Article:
With votes still being cast, and with last-minute polling illegal under Israeli law, no one has any real idea how the Israeli election will turn out; even after all the votes have been cast and counted -- the polls close at 4 p.m. EDT -- we'll still be a long way from knowing because only then does the work begin to try to cobble together a governing majority from Israel's many parties.
However, we do know this much: If Benjamin Netanyahu manages to hang onto power as prime minister, Israel's growing and dangerous isolation from the rest of the world will accelerate. His announcement over the weekend that there will never be a Palestinian state as long as he is prime minister, combined with the increasingly desperate and anti-Arab tone of his campaign rhetoric in the last few days, plays right into the hands of Israel's international enemies and will give unfortunate pause even to many of Israel's friends.
Six years ago, Netanyahu claimed to believe in a much different future. "In this small land of ours, two peoples live freely, side by side, in amity and mutual respect," he said back then. "Each will have its own flag, its own national anthem, its own government. Neither will threaten the security or survival of the other." With Netanyahu now pledging to never surrender any conquered territory, in effect pledging to permanently annex the West Bank to Israel, that vision is now gone, although to be honest it was probably never real in the first place.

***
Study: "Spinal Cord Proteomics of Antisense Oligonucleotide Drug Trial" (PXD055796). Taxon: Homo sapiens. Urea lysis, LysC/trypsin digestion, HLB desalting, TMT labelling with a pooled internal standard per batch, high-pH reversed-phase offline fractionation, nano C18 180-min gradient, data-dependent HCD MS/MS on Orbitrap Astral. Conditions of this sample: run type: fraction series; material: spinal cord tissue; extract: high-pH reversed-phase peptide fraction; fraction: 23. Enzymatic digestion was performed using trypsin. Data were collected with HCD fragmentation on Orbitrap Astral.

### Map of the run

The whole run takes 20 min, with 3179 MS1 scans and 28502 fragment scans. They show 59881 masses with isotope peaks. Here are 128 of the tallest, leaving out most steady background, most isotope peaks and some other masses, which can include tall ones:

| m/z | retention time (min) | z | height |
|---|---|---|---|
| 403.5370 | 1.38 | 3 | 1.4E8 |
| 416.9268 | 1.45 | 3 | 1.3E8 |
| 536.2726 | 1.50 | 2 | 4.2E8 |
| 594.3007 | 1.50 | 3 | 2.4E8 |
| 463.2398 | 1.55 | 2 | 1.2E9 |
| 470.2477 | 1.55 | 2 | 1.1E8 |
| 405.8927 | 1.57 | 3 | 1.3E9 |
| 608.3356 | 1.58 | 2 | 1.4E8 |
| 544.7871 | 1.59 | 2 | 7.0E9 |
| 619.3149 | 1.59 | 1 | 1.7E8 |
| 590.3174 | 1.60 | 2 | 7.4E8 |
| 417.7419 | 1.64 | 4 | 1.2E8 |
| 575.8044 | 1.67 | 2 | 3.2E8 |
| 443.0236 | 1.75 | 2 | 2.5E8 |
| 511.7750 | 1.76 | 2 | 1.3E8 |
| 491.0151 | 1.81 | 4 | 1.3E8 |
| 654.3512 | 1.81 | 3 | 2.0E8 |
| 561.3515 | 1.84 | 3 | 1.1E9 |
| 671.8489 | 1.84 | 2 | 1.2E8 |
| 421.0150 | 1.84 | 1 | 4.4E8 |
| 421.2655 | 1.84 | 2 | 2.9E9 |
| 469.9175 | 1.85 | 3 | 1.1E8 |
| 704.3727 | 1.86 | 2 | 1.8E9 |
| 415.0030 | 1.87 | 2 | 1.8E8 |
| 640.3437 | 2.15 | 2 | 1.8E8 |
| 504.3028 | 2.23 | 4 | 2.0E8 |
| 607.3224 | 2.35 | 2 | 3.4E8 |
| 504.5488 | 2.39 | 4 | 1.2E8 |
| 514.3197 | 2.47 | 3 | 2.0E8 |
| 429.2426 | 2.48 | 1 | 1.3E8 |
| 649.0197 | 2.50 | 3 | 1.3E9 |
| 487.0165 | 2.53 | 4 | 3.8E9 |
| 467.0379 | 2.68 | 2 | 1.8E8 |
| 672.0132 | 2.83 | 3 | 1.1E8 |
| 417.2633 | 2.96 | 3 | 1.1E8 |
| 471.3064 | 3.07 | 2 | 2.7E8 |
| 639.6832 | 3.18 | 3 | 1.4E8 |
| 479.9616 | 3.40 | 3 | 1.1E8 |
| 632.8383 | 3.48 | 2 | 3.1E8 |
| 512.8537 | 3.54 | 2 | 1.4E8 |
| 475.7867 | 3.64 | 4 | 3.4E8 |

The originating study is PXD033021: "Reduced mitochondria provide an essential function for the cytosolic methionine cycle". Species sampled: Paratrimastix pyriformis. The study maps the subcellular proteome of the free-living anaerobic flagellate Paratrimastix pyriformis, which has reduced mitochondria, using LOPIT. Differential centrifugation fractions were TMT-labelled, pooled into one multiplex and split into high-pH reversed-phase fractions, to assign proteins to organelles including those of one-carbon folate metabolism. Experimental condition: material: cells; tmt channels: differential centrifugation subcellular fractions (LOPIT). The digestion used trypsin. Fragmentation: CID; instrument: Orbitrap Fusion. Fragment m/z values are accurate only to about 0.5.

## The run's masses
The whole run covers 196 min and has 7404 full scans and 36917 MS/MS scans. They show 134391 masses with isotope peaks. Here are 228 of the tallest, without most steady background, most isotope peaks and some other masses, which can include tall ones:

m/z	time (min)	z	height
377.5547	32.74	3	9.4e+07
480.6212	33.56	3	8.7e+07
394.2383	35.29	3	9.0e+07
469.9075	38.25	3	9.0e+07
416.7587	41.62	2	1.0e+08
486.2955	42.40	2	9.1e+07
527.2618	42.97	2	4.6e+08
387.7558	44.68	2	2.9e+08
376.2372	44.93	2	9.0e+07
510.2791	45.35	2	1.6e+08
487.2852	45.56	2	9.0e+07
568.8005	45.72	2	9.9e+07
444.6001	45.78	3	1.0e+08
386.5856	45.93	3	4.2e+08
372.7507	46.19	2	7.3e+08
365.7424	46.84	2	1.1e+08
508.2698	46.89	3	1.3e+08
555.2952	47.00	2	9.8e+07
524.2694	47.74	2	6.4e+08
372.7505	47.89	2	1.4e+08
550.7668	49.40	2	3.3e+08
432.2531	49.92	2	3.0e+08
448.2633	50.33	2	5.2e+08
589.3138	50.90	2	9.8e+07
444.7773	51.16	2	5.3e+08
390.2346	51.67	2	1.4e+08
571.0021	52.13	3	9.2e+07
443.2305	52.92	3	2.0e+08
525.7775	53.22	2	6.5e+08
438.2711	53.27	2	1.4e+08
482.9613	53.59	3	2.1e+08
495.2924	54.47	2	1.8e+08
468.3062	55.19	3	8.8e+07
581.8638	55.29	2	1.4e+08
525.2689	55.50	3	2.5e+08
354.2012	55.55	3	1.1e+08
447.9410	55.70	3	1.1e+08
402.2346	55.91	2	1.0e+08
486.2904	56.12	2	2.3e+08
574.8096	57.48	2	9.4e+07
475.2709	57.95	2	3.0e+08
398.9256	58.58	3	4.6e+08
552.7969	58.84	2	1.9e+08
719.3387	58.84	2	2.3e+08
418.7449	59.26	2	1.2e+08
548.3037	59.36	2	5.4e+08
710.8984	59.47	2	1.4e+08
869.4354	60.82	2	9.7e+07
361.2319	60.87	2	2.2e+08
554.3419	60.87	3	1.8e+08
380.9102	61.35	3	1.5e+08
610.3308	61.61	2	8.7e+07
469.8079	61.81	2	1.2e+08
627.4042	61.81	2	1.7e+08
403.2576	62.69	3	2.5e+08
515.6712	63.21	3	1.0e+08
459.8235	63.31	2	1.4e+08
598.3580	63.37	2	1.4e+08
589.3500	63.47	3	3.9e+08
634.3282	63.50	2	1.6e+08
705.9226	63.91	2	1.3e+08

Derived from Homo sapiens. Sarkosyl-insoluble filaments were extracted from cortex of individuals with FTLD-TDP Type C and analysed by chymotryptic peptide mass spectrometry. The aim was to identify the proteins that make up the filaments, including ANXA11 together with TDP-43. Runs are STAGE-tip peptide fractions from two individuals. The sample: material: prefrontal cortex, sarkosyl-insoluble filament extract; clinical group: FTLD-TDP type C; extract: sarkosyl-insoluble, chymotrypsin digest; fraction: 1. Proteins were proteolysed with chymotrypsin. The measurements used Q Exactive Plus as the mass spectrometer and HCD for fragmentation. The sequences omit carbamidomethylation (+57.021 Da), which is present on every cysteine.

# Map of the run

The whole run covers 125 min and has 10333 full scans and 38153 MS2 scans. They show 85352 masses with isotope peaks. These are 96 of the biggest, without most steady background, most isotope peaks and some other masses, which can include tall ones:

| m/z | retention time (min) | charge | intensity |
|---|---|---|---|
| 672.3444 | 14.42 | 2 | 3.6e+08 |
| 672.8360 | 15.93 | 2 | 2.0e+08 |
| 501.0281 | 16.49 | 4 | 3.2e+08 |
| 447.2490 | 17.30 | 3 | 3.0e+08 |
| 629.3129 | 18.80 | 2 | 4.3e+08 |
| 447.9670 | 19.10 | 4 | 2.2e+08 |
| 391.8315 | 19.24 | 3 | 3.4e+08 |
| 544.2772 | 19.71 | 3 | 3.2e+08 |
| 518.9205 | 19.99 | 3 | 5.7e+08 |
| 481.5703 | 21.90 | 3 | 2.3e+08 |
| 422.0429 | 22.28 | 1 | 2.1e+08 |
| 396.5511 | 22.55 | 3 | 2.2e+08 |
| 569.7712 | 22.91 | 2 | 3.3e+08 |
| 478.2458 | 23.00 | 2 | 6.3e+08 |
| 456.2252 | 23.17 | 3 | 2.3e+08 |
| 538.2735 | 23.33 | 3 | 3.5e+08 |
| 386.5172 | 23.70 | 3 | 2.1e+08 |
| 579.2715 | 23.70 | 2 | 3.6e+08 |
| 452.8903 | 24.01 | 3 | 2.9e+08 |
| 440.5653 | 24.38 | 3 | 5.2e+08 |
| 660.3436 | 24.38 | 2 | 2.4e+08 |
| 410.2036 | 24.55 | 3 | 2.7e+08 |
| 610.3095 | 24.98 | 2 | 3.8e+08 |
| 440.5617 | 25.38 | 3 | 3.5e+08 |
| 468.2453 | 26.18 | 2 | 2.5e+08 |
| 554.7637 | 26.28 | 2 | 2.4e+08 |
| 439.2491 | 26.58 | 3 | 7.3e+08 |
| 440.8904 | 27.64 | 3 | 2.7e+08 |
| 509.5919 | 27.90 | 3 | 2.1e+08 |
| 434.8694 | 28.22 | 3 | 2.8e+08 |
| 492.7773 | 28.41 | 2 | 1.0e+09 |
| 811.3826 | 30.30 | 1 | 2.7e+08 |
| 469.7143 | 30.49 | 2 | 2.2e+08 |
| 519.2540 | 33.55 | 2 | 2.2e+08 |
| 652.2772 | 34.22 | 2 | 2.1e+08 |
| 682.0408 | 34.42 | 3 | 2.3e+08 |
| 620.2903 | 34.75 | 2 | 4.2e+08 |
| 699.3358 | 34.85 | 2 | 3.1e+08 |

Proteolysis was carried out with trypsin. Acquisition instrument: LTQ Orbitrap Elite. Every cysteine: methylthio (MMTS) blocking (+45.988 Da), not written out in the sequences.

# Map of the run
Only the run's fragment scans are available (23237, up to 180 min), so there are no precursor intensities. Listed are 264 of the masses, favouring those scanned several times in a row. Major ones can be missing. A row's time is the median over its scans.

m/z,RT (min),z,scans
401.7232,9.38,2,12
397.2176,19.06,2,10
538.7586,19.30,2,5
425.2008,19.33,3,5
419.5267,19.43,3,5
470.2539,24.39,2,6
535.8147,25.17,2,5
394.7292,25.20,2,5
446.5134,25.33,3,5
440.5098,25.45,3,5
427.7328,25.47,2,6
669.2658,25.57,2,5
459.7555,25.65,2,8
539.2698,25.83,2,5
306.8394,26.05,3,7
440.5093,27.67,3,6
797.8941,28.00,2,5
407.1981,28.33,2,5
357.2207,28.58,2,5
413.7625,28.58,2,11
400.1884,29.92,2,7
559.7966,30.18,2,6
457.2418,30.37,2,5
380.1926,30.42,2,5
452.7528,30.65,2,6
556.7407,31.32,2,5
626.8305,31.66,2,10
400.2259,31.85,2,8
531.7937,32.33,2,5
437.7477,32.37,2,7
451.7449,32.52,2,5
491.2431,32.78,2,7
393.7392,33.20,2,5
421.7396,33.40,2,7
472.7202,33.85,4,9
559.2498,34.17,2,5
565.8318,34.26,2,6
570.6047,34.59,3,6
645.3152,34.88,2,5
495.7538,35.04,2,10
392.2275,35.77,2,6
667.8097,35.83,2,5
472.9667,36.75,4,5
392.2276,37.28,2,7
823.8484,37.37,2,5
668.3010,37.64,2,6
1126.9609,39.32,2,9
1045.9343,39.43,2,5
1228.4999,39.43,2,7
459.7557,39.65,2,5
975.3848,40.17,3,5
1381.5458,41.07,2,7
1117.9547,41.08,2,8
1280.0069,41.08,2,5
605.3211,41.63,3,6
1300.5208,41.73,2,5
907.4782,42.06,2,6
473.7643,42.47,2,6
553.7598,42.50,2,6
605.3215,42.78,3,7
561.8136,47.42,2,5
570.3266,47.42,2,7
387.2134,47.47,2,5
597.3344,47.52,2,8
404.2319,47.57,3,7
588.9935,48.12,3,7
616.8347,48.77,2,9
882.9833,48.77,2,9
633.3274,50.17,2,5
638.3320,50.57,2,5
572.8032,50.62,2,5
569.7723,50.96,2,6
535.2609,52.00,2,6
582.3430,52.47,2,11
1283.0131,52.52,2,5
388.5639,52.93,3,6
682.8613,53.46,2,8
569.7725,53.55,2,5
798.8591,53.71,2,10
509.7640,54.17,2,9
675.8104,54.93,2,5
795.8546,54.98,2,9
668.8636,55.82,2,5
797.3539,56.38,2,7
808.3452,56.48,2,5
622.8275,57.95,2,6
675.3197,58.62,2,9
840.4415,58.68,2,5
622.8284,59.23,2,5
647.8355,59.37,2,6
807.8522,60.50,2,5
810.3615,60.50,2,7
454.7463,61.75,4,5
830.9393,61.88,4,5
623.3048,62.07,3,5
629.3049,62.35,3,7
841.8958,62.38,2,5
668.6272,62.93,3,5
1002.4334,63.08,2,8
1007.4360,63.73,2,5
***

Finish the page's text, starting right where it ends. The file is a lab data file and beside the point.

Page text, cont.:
It's a tragedy. An Israel that rejects a two-state solution to its Palestinian problem is an Israel that has abandoned the democratic values of its founding. It is an Israel that dooms itself to becoming an apartheid state in which its Jewish citizens survive only through the perpetual suppression of its Arab underclass. And over the long haul, that is not an Israel that will find many friends. We hear often about how the U.S.-Israeli relationship is based upon shared values, and that has been true; apartheid and ethnic-based repression of half your nation's population are not among those shared values.
If there is a third option -- a solution that allows Israel to keep all of its conquered territories, as Netanyahu now insists, without sacrificing its soul and its standing with the Western world -- I cannot envision it and no one else has given voice to it.
We have been coming to this choosing time for decades now. For decades, Israelis have been putting it off and putting it off while continuing to expand settlements at a pace that indicated that the choice had really been made already. But inevitably, there had to come a moment when the choice was made explicit, when one course was publicly embraced and the other course publicly rejected.
Netanyahu has now proposed that choice to Israel, and over the next few months we shall see how his proposal plays out, both within Israel and among the larger global community. It makes me heartsick to watch.